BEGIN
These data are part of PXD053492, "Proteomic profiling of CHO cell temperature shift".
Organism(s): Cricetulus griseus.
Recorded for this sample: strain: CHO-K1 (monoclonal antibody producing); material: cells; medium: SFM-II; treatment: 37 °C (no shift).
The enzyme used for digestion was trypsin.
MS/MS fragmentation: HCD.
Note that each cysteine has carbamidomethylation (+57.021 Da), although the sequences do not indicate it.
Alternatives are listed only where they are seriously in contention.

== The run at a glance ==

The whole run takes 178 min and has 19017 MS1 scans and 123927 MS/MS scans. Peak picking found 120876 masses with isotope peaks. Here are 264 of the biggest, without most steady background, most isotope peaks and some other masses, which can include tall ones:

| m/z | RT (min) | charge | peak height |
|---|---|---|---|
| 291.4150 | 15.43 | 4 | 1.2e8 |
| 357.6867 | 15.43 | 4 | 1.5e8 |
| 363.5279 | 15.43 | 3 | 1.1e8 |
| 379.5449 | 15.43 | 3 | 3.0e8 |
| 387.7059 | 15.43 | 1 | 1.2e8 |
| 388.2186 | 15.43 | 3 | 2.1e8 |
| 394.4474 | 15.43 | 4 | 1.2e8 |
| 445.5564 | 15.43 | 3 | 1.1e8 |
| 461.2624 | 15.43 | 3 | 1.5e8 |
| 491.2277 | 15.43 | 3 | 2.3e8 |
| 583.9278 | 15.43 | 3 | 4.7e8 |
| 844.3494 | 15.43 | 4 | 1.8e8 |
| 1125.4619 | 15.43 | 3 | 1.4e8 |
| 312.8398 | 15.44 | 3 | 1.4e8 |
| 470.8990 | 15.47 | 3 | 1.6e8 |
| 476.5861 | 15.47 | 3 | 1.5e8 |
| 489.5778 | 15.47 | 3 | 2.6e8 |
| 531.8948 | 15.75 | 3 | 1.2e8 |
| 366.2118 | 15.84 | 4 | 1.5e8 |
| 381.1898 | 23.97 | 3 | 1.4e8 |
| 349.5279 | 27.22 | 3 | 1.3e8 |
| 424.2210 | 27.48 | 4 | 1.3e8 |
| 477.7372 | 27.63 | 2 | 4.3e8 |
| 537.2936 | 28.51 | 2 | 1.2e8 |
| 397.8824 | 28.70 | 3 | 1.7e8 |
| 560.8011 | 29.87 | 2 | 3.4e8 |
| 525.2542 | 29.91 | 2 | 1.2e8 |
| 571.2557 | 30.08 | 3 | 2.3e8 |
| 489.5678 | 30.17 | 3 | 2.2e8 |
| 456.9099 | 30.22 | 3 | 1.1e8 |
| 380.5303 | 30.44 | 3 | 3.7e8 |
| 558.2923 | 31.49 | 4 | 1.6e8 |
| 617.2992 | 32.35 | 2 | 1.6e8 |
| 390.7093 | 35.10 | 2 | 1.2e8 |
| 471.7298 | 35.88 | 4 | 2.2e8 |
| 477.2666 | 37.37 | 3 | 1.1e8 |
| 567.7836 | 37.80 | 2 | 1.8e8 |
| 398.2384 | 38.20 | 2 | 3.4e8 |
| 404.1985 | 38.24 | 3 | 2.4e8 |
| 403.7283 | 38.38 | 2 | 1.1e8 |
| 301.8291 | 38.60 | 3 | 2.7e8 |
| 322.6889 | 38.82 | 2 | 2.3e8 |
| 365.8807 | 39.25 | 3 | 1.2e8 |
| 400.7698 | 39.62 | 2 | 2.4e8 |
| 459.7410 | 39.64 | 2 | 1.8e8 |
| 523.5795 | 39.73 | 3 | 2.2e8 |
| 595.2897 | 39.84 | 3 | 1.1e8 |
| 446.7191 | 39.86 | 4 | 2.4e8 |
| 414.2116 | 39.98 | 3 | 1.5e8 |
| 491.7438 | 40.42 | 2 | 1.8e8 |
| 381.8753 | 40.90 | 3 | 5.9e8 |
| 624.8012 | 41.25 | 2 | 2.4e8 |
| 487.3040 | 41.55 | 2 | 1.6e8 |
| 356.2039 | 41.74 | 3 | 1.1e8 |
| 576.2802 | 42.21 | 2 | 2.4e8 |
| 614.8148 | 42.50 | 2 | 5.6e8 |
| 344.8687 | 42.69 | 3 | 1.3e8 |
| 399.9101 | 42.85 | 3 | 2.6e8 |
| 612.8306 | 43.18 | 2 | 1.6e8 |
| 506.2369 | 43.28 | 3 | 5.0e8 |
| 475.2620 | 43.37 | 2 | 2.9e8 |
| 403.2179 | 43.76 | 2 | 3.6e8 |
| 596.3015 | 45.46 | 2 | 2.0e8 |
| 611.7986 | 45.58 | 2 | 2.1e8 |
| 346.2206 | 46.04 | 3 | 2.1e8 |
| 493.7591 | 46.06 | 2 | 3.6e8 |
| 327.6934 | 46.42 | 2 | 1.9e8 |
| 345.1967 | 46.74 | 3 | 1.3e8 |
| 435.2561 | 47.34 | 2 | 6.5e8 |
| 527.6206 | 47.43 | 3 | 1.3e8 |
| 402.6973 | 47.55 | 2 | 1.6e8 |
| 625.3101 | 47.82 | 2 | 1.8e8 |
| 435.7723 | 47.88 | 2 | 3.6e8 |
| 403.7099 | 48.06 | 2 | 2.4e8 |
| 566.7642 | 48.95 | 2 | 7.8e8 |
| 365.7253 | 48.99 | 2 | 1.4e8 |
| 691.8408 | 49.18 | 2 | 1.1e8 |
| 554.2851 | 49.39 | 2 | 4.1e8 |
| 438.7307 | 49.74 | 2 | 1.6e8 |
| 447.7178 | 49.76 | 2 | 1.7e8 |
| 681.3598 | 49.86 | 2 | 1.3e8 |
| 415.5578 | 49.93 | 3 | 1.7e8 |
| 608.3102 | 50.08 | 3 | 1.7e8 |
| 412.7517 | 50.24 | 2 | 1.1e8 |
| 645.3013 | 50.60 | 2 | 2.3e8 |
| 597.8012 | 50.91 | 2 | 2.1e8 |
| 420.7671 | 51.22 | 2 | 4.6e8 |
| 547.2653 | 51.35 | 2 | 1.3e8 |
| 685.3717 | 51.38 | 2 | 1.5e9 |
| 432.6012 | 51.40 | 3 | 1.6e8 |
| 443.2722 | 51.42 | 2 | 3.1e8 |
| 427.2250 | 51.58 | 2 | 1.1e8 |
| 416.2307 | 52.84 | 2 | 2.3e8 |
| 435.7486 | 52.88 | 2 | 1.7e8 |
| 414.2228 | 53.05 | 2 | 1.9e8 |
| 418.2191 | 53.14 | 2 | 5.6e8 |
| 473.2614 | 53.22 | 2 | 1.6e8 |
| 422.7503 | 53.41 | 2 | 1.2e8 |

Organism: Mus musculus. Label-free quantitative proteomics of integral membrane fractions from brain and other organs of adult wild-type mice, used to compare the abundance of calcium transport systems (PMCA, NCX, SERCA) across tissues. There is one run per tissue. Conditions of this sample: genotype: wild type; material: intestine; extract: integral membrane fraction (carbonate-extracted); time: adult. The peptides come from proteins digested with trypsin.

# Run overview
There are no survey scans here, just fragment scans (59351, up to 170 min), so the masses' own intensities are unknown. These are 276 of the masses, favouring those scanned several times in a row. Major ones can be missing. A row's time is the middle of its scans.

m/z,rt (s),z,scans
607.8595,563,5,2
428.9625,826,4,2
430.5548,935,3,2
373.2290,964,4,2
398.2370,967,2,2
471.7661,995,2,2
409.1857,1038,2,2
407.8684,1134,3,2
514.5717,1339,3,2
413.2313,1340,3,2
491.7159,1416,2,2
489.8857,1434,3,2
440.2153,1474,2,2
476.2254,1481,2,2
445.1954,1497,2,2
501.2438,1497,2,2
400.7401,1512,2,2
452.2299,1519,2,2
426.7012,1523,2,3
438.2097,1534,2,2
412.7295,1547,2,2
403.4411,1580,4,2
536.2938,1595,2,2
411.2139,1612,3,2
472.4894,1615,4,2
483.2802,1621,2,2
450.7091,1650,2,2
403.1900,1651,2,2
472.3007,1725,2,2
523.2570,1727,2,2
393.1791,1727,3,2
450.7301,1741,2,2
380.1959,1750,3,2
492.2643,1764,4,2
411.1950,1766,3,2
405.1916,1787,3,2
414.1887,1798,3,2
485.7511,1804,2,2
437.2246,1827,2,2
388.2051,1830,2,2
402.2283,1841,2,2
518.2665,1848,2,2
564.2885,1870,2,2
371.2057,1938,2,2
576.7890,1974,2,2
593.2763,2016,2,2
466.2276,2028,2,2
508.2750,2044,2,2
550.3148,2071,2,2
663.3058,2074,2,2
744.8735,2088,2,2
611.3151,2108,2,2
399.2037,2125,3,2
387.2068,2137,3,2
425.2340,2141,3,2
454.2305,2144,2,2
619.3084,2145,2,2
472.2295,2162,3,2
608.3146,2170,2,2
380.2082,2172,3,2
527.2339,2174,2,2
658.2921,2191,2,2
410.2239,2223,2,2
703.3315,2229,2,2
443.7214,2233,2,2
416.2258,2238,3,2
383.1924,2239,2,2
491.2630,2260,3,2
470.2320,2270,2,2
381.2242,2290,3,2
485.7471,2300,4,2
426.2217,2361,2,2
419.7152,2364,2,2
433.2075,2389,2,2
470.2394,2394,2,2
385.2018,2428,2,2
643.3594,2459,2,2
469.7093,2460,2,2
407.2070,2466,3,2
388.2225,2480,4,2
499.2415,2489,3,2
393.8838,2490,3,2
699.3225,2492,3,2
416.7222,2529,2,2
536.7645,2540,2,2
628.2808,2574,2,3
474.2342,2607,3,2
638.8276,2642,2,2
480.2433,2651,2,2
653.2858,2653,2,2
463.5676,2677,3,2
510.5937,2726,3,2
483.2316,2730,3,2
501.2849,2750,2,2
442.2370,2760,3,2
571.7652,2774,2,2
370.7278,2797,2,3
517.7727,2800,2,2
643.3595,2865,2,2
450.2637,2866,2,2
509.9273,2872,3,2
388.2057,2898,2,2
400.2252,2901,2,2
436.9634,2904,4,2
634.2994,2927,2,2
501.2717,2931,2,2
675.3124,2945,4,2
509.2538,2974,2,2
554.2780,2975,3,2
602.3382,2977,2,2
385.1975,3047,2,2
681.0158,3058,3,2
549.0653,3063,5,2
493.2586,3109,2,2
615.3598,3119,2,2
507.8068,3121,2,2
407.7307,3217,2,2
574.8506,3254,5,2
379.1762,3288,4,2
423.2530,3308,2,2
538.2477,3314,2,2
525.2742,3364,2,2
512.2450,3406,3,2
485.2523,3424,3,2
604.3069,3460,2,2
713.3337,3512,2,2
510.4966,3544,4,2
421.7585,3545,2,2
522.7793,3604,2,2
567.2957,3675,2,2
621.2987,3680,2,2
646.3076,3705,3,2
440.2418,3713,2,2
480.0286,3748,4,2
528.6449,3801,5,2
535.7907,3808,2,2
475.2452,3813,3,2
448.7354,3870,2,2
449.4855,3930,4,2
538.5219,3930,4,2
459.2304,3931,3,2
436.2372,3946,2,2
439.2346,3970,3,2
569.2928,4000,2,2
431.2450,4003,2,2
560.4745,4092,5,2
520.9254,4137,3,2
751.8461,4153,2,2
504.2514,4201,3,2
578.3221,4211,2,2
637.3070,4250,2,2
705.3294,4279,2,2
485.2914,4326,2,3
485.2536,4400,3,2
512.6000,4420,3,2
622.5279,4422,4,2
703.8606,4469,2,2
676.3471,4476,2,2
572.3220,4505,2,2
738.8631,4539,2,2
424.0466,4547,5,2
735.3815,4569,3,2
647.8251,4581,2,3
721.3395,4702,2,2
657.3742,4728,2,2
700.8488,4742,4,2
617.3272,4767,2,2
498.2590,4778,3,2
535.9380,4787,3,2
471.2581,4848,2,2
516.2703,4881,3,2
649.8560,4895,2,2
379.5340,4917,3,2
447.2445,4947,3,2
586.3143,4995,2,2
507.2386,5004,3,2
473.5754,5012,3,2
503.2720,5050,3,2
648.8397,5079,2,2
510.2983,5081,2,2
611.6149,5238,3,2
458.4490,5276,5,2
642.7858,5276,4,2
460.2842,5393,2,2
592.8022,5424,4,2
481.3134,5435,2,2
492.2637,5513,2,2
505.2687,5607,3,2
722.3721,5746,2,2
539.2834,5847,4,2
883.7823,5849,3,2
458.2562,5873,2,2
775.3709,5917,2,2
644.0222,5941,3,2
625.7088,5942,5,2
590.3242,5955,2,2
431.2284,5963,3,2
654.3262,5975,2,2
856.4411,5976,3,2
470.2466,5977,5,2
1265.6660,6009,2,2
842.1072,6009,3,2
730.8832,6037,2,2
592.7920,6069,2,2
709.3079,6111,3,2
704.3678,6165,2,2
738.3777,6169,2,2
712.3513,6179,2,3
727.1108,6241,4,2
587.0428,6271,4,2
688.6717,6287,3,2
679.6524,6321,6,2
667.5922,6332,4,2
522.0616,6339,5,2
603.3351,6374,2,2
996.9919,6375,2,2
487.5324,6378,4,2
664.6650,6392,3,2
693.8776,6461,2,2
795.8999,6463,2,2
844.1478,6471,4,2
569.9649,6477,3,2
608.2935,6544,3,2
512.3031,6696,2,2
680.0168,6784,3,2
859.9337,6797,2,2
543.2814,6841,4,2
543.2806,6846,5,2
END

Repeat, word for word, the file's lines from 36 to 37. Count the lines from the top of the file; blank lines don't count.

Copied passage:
| 397.8824 | 28.70 | 3 | 1.7e8 |
| 560.8011 | 29.87 | 2 | 3.4e8 |